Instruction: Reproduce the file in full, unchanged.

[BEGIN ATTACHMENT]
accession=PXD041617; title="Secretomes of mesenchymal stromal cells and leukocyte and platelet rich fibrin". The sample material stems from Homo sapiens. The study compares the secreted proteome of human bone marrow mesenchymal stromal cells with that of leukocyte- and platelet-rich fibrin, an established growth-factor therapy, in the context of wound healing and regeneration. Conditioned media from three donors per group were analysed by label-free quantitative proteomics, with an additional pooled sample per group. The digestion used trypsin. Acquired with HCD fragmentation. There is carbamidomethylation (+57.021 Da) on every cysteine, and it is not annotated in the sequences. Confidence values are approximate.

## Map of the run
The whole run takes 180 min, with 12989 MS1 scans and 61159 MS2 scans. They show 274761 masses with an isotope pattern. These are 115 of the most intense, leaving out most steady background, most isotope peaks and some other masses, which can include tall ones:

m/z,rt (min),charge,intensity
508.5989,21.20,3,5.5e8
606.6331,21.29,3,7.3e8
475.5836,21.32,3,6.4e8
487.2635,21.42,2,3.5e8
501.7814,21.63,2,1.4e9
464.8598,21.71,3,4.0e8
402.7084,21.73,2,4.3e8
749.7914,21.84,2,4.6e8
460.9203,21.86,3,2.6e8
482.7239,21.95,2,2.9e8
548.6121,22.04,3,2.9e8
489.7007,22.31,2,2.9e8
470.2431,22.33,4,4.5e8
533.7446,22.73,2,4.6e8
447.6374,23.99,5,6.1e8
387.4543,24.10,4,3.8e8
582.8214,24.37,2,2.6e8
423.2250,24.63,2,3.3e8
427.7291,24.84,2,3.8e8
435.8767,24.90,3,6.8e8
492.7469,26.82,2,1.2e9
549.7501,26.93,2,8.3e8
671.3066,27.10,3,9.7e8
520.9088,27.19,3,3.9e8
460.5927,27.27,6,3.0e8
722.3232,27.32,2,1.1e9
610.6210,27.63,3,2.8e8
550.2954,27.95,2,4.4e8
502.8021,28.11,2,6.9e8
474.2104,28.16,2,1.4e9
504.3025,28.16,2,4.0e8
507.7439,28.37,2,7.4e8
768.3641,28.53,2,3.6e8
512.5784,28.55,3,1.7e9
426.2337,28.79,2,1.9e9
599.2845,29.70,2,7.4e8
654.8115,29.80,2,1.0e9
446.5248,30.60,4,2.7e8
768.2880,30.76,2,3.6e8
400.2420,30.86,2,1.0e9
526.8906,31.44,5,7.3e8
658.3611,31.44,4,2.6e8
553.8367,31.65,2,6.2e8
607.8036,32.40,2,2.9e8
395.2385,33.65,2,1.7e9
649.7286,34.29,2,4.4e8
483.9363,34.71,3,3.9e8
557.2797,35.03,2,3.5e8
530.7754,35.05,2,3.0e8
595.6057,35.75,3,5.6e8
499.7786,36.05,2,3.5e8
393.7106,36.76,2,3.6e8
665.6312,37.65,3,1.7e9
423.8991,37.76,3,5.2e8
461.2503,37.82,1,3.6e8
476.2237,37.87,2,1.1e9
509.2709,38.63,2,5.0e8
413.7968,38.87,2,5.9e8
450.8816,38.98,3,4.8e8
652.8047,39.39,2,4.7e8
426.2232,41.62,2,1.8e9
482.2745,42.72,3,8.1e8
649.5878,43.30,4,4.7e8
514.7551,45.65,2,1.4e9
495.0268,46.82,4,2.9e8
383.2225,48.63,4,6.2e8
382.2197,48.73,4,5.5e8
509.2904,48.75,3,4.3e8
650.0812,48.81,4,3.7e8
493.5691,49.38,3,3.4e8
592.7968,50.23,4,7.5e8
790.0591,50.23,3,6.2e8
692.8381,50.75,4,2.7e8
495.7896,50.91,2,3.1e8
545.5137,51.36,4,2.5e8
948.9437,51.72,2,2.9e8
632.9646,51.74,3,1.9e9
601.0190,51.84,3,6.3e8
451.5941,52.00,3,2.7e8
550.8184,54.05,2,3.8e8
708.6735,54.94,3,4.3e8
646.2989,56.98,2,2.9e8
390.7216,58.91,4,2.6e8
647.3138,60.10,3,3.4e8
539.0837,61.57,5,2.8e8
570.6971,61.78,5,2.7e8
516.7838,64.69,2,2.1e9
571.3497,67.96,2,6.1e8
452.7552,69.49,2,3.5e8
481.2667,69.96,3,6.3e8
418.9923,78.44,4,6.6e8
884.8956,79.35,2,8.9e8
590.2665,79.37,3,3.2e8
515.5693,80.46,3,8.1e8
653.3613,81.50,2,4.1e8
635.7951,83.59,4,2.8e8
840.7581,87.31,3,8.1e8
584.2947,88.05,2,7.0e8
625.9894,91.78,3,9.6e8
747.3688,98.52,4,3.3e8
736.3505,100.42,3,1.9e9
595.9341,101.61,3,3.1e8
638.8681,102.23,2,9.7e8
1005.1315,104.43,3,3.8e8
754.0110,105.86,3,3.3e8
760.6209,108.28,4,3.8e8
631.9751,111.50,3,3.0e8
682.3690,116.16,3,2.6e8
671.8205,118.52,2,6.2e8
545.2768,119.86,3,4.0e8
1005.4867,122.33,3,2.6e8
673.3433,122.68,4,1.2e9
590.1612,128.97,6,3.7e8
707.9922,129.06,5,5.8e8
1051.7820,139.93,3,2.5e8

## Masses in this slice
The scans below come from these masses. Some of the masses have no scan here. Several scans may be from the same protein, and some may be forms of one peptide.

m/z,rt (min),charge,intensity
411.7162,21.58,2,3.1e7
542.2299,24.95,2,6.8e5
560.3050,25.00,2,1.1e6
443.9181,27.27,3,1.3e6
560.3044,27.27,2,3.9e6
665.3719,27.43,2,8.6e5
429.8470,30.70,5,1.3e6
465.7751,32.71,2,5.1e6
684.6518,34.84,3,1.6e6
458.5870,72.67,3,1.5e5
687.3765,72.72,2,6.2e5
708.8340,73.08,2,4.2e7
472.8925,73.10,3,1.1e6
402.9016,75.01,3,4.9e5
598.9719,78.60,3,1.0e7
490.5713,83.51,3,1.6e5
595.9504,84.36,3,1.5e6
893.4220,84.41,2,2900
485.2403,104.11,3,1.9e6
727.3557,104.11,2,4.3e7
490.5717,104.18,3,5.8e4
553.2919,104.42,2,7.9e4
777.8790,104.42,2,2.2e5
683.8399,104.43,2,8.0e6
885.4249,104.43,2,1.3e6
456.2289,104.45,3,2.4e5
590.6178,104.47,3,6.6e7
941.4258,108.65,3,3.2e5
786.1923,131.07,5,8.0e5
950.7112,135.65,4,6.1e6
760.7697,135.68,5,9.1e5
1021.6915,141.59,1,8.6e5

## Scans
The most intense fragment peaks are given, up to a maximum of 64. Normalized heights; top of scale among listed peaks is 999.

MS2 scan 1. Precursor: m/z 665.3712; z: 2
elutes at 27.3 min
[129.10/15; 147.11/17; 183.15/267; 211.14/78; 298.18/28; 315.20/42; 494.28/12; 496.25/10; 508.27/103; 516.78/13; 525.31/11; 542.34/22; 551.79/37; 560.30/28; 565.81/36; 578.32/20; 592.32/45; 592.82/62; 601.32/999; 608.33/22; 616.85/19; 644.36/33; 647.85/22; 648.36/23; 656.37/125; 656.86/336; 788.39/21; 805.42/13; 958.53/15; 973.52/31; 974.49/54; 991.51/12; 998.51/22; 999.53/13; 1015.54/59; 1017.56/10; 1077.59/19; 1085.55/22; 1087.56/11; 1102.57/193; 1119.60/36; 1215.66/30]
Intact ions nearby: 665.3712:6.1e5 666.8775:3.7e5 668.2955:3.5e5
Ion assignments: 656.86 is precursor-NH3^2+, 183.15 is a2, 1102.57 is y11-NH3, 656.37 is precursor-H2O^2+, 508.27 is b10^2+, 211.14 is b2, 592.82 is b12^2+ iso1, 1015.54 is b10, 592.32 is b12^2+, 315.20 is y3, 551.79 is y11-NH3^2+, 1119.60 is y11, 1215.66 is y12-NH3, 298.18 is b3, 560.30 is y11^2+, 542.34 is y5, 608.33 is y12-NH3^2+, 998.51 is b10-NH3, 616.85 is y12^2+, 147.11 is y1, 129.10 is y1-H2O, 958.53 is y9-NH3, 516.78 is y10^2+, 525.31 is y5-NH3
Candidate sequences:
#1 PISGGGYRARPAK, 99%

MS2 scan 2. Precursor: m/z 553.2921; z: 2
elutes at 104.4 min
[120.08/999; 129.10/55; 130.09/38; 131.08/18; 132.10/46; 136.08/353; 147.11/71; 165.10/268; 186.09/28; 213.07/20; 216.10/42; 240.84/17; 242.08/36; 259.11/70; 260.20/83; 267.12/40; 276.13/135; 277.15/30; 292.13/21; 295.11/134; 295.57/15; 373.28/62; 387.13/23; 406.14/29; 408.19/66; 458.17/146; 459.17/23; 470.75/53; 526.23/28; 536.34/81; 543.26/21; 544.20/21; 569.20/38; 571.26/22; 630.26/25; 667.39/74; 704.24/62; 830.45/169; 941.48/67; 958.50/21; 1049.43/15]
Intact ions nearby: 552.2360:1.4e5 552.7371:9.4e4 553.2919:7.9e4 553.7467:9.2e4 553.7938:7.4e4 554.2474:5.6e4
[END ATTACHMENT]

accession=PXD041617; title="Secretomes of mesenchymal stromal cells and leukocyte and platelet rich fibrin". The sample material stems from Homo sapiens. The study compares the secreted proteome of human bone marrow mesenchymal stromal cells with that of leukocyte- and platelet-rich fibrin, an established growth-factor therapy, in the context of wound healing and regeneration. Conditioned media from three donors per group were analysed by label-free quantitative proteomics, with an additional pooled sample per group. The digestion used trypsin. Acquired with HCD fragmentation. There is carbamidomethylation (+57.021 Da) on every cysteine, and it is not annotated in the sequences. Confidence values are approximate.

## Map of the run
The whole run takes 180 min, with 12989 MS1 scans and 61159 MS2 scans. They show 274761 masses with an isotope pattern. These are 115 of the most intense, leaving out most steady background, most isotope peaks and some other masses, which can include tall ones:

m/z,rt (min),charge,intensity
508.5989,21.20,3,5.5e8
606.6331,21.29,3,7.3e8
475.5836,21.32,3,6.4e8
487.2635,21.42,2,3.5e8
501.7814,21.63,2,1.4e9
464.8598,21.71,3,4.0e8
402.7084,21.73,2,4.3e8
749.7914,21.84,2,4.6e8
460.9203,21.86,3,2.6e8
482.7239,21.95,2,2.9e8
548.6121,22.04,3,2.9e8
489.7007,22.31,2,2.9e8
470.2431,22.33,4,4.5e8
533.7446,22.73,2,4.6e8
447.6374,23.99,5,6.1e8
387.4543,24.10,4,3.8e8
582.8214,24.37,2,2.6e8
423.2250,24.63,2,3.3e8
427.7291,24.84,2,3.8e8
435.8767,24.90,3,6.8e8
492.7469,26.82,2,1.2e9
549.7501,26.93,2,8.3e8
671.3066,27.10,3,9.7e8
520.9088,27.19,3,3.9e8
460.5927,27.27,6,3.0e8
722.3232,27.32,2,1.1e9
610.6210,27.63,3,2.8e8
550.2954,27.95,2,4.4e8
502.8021,28.11,2,6.9e8
474.2104,28.16,2,1.4e9
504.3025,28.16,2,4.0e8
507.7439,28.37,2,7.4e8
768.3641,28.53,2,3.6e8
512.5784,28.55,3,1.7e9
426.2337,28.79,2,1.9e9
599.2845,29.70,2,7.4e8
654.8115,29.80,2,1.0e9
446.5248,30.60,4,2.7e8
768.2880,30.76,2,3.6e8
400.2420,30.86,2,1.0e9
526.8906,31.44,5,7.3e8
658.3611,31.44,4,2.6e8
553.8367,31.65,2,6.2e8
607.8036,32.40,2,2.9e8
395.2385,33.65,2,1.7e9
649.7286,34.29,2,4.4e8
483.9363,34.71,3,3.9e8
557.2797,35.03,2,3.5e8
530.7754,35.05,2,3.0e8
595.6057,35.75,3,5.6e8
499.7786,36.05,2,3.5e8
393.7106,36.76,2,3.6e8
665.6312,37.65,3,1.7e9
423.8991,37.76,3,5.2e8
461.2503,37.82,1,3.6e8
476.2237,37.87,2,1.1e9
509.2709,38.63,2,5.0e8
413.7968,38.87,2,5.9e8
450.8816,38.98,3,4.8e8
652.8047,39.39,2,4.7e8
426.2232,41.62,2,1.8e9
482.2745,42.72,3,8.1e8
649.5878,43.30,4,4.7e8
514.7551,45.65,2,1.4e9
495.0268,46.82,4,2.9e8
383.2225,48.63,4,6.2e8
382.2197,48.73,4,5.5e8
509.2904,48.75,3,4.3e8
650.0812,48.81,4,3.7e8
493.5691,49.38,3,3.4e8
592.7968,50.23,4,7.5e8
790.0591,50.23,3,6.2e8
692.8381,50.75,4,2.7e8
495.7896,50.91,2,3.1e8
545.5137,51.36,4,2.5e8
948.9437,51.72,2,2.9e8
632.9646,51.74,3,1.9e9
601.0190,51.84,3,6.3e8
451.5941,52.00,3,2.7e8
550.8184,54.05,2,3.8e8
708.6735,54.94,3,4.3e8
646.2989,56.98,2,2.9e8
390.7216,58.91,4,2.6e8
647.3138,60.10,3,3.4e8
539.0837,61.57,5,2.8e8
570.6971,61.78,5,2.7e8
516.7838,64.69,2,2.1e9
571.3497,67.96,2,6.1e8
452.7552,69.49,2,3.5e8
481.2667,69.96,3,6.3e8
418.9923,78.44,4,6.6e8
884.8956,79.35,2,8.9e8
590.2665,79.37,3,3.2e8
515.5693,80.46,3,8.1e8
653.3613,81.50,2,4.1e8
635.7951,83.59,4,2.8e8
840.7581,87.31,3,8.1e8
584.2947,88.05,2,7.0e8
625.9894,91.78,3,9.6e8
747.3688,98.52,4,3.3e8
736.3505,100.42,3,1.9e9
595.9341,101.61,3,3.1e8
638.8681,102.23,2,9.7e8
1005.1315,104.43,3,3.8e8
754.0110,105.86,3,3.3e8
760.6209,108.28,4,3.8e8
631.9751,111.50,3,3.0e8
682.3690,116.16,3,2.6e8
671.8205,118.52,2,6.2e8
545.2768,119.86,3,4.0e8
1005.4867,122.33,3,2.6e8
673.3433,122.68,4,1.2e9
590.1612,128.97,6,3.7e8
707.9922,129.06,5,5.8e8
1051.7820,139.93,3,2.5e8

## Masses in this slice
The scans below come from these masses. Some of the masses have no scan here. Several scans may be from the same protein, and some may be forms of one peptide.

m/z,rt (min),charge,intensity
411.7162,21.58,2,3.1e7
542.2299,24.95,2,6.8e5
560.3050,25.00,2,1.1e6
443.9181,27.27,3,1.3e6
560.3044,27.27,2,3.9e6
665.3719,27.43,2,8.6e5
429.8470,30.70,5,1.3e6
465.7751,32.71,2,5.1e6
684.6518,34.84,3,1.6e6
458.5870,72.67,3,1.5e5
687.3765,72.72,2,6.2e5
708.8340,73.08,2,4.2e7
472.8925,73.10,3,1.1e6
402.9016,75.01,3,4.9e5
598.9719,78.60,3,1.0e7
490.5713,83.51,3,1.6e5
595.9504,84.36,3,1.5e6
893.4220,84.41,2,2900
485.2403,104.11,3,1.9e6
727.3557,104.11,2,4.3e7
490.5717,104.18,3,5.8e4
553.2919,104.42,2,7.9e4
777.8790,104.42,2,2.2e5
683.8399,104.43,2,8.0e6
885.4249,104.43,2,1.3e6
456.2289,104.45,3,2.4e5
590.6178,104.47,3,6.6e7
941.4258,108.65,3,3.2e5
786.1923,131.07,5,8.0e5
950.7112,135.65,4,6.1e6
760.7697,135.68,5,9.1e5
1021.6915,141.59,1,8.6e5

## Scans
The most intense fragment peaks are given, up to a maximum of 64. Normalized heights; top of scale among listed peaks is 999.

MS2 scan 1. Precursor: m/z 665.3712; z: 2
elutes at 27.3 min
[129.10/15; 147.11/17; 183.15/267; 211.14/78; 298.18/28; 315.20/42; 494.28/12; 496.25/10; 508.27/103; 516.78/13; 525.31/11; 542.34/22; 551.79/37; 560.30/28; 565.81/36; 578.32/20; 592.32/45; 592.82/62; 601.32/999; 608.33/22; 616.85/19; 644.36/33; 647.85/22; 648.36/23; 656.37/125; 656.86/336; 788.39/21; 805.42/13; 958.53/15; 973.52/31; 974.49/54; 991.51/12; 998.51/22; 999.53/13; 1015.54/59; 1017.56/10; 1077.59/19; 1085.55/22; 1087.56/11; 1102.57/193; 1119.60/36; 1215.66/30]
Intact ions nearby: 665.3712:6.1e5 666.8775:3.7e5 668.2955:3.5e5
Ion assignments: 656.86 is precursor-NH3^2+, 183.15 is a2, 1102.57 is y11-NH3, 656.37 is precursor-H2O^2+, 508.27 is b10^2+, 211.14 is b2, 592.82 is b12^2+ iso1, 1015.54 is b10, 592.32 is b12^2+, 315.20 is y3, 551.79 is y11-NH3^2+, 1119.60 is y11, 1215.66 is y12-NH3, 298.18 is b3, 560.30 is y11^2+, 542.34 is y5, 608.33 is y12-NH3^2+, 998.51 is b10-NH3, 616.85 is y12^2+, 147.11 is y1, 129.10 is y1-H2O, 958.53 is y9-NH3, 516.78 is y10^2+, 525.31 is y5-NH3
Candidate sequences:
#1 PISGGGYRARPAK, 99%

MS2 scan 2. Precursor: m/z 553.2921; z: 2
elutes at 104.4 min
[120.08/999; 129.10/55; 130.09/38; 131.08/18; 132.10/46; 136.08/353; 147.11/71; 165.10/268; 186.09/28; 213.07/20; 216.10/42; 240.84/17; 242.08/36; 259.11/70; 260.20/83; 267.12/40; 276.13/135; 277.15/30; 292.13/21; 295.11/134; 295.57/15; 373.28/62; 387.13/23; 406.14/29; 408.19/66; 458.17/146; 459.17/23; 470.75/53; 526.23/28; 536.34/81; 543.26/21; 544.20/21; 569.20/38; 571.26/22; 630.26/25; 667.39/74; 704.24/62; 830.45/169; 941.48/67; 958.50/21; 1049.43/15]
Intact ions nearby: 552.2360:1.4e5 552.7371:9.4e4 553.2919:7.9e4 553.7467:9.2e4 553.7938:7.4e4 554.2474:5.6e4